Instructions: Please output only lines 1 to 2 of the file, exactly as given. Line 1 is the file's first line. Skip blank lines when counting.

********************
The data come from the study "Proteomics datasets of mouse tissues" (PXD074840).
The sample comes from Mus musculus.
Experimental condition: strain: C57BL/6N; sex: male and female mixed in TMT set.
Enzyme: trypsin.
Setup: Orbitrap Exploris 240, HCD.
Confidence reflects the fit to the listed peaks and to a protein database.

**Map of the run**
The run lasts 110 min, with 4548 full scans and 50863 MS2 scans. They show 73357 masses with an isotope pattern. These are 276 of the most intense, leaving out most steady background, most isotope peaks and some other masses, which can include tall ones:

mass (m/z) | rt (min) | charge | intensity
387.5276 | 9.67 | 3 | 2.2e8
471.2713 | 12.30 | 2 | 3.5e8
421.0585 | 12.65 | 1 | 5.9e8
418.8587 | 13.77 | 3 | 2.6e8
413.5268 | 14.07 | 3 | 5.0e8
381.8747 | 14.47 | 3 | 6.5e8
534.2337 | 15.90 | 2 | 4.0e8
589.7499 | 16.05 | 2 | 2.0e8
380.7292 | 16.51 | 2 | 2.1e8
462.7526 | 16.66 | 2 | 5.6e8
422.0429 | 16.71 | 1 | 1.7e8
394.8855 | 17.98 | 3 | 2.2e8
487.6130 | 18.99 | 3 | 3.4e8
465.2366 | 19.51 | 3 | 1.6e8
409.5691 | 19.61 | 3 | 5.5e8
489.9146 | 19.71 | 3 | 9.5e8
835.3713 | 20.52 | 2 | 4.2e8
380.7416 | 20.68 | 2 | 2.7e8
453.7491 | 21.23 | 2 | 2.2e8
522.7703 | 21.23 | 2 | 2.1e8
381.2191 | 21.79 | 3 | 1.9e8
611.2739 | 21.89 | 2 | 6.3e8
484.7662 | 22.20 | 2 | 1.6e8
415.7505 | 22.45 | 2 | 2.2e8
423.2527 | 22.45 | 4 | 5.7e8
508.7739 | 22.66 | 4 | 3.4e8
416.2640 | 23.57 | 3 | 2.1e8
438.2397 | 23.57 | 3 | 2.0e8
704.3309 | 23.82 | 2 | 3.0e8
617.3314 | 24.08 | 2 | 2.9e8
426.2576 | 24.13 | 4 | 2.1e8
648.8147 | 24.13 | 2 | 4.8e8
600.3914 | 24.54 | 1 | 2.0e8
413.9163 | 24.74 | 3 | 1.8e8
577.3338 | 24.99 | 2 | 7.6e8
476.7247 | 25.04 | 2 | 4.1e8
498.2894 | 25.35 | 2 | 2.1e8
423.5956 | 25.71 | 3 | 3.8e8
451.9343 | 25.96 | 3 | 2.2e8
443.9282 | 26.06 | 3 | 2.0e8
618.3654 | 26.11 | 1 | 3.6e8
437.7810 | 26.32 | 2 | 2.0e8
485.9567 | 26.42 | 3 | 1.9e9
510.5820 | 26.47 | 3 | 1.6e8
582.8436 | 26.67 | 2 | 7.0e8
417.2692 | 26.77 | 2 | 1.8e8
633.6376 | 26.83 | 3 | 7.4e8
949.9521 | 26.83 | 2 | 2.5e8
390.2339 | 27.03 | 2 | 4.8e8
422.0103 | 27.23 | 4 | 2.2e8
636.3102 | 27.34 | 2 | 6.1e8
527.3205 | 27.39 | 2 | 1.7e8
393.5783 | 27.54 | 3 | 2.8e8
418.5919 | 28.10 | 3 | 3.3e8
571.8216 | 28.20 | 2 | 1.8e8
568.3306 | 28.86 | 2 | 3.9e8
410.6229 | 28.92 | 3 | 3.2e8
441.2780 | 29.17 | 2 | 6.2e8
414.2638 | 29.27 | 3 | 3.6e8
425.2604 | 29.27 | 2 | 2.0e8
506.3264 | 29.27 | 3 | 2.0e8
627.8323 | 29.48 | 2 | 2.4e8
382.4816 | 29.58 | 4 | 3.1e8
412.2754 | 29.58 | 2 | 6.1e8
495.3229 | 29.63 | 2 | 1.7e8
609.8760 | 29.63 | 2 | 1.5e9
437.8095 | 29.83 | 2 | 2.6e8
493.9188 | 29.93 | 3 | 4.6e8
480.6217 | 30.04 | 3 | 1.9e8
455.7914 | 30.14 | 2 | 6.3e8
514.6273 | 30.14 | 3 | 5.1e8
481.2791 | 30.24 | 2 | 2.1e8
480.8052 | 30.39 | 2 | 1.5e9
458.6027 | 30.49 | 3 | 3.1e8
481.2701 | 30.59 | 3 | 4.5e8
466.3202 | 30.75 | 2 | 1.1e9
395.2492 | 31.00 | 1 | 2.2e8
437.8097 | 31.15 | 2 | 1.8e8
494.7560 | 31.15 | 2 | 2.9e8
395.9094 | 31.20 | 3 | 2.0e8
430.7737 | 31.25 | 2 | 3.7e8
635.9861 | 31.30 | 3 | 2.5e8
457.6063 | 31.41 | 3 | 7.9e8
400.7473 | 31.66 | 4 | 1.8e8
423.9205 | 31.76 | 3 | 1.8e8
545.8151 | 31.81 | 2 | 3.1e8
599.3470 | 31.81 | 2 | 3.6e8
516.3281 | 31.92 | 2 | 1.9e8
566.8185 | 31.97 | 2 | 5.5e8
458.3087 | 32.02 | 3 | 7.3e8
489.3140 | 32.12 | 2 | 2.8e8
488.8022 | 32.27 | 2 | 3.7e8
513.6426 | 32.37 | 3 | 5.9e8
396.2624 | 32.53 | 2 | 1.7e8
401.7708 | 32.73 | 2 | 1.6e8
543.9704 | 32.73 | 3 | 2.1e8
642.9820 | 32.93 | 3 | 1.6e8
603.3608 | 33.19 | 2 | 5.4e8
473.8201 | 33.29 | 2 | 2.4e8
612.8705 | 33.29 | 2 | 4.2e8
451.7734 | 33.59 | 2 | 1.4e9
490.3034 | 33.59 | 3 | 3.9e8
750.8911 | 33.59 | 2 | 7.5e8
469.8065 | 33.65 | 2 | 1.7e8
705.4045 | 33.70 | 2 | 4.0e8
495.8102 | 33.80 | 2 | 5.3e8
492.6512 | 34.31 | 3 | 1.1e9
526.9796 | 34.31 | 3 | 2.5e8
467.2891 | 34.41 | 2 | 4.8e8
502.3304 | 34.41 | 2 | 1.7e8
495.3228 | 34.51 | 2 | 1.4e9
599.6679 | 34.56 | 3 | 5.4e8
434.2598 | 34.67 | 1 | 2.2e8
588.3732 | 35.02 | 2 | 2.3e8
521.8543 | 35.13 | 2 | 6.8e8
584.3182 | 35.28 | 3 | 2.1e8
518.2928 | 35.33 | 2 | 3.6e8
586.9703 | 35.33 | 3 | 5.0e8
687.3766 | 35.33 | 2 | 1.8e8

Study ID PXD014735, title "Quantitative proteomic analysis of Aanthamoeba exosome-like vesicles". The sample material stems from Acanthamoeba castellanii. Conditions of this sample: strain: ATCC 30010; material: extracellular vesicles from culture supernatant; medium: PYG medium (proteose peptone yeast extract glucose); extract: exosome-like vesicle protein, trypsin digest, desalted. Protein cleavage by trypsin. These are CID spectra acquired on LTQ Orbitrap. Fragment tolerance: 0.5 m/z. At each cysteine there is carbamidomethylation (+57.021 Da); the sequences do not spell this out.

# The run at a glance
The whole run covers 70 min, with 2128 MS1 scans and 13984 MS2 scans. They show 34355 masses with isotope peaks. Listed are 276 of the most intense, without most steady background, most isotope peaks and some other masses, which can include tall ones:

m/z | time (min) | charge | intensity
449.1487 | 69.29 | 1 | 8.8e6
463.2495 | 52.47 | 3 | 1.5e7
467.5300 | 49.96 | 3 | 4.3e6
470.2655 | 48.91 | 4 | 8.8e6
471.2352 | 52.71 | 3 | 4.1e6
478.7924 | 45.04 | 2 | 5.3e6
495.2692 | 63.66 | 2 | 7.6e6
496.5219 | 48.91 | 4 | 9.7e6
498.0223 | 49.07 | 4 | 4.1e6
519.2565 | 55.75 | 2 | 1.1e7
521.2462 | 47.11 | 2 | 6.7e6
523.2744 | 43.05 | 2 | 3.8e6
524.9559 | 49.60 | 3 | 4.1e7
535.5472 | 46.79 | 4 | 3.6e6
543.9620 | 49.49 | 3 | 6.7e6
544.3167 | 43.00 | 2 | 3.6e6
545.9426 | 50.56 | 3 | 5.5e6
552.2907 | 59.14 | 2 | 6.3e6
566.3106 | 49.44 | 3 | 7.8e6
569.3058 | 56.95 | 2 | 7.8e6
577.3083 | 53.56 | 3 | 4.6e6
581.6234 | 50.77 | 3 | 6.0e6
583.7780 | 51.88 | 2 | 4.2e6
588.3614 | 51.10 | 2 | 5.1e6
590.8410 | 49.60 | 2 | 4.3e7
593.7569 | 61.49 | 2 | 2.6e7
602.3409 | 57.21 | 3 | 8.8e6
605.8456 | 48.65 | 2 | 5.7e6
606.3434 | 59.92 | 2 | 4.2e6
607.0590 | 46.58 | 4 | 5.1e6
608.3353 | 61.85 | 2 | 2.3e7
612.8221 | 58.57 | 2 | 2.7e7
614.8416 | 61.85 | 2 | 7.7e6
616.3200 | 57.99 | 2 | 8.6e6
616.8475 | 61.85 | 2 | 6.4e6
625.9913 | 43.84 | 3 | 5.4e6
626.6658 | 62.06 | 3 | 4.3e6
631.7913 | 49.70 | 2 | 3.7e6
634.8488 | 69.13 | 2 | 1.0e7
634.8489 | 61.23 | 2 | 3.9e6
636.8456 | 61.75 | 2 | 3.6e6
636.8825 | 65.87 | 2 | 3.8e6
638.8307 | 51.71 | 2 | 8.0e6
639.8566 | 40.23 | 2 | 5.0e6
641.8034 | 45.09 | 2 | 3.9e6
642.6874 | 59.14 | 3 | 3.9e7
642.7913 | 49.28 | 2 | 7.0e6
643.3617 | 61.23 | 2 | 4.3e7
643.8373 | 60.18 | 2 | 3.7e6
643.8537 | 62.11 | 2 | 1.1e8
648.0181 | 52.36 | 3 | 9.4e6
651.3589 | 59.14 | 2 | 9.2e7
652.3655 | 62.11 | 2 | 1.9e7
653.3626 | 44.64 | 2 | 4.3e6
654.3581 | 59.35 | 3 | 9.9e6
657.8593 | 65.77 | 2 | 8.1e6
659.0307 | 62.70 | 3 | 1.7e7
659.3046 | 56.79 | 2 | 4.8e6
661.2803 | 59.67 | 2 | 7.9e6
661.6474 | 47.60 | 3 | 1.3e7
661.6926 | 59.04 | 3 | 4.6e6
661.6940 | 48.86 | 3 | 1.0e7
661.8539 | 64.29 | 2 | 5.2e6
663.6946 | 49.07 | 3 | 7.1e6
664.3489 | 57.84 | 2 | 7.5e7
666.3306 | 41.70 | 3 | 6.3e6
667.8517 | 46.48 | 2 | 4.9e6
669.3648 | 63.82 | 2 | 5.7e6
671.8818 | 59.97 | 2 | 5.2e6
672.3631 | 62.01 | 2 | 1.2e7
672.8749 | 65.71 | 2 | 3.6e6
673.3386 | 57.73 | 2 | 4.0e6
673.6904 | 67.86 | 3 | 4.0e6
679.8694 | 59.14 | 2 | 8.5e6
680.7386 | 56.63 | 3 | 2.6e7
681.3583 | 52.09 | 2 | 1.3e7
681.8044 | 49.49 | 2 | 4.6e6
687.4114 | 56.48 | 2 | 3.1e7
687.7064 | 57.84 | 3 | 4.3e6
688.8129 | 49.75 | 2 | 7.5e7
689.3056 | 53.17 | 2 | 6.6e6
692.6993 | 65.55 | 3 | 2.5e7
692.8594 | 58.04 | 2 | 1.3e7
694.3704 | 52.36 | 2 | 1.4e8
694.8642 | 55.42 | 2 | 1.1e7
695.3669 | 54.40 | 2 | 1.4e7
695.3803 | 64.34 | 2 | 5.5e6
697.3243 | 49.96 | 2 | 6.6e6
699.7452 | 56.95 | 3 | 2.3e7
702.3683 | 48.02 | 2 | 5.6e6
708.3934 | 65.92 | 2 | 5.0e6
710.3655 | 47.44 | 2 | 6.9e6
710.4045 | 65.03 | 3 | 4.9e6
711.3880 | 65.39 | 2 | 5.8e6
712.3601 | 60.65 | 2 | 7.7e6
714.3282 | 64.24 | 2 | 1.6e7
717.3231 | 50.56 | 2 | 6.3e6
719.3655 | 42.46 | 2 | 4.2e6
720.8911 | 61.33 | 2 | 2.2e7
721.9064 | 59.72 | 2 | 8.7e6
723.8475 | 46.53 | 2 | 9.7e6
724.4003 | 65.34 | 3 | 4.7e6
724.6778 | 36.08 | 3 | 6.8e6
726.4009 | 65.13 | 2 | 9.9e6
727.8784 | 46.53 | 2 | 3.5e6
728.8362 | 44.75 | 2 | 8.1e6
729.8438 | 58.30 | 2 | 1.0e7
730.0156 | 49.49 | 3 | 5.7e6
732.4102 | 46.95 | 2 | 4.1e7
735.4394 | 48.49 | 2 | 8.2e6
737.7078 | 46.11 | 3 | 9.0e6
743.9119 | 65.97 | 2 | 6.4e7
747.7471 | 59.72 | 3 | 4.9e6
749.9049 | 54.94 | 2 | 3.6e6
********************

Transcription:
The data come from the study "Proteomics datasets of mouse tissues" (PXD074840).
The sample comes from Mus musculus.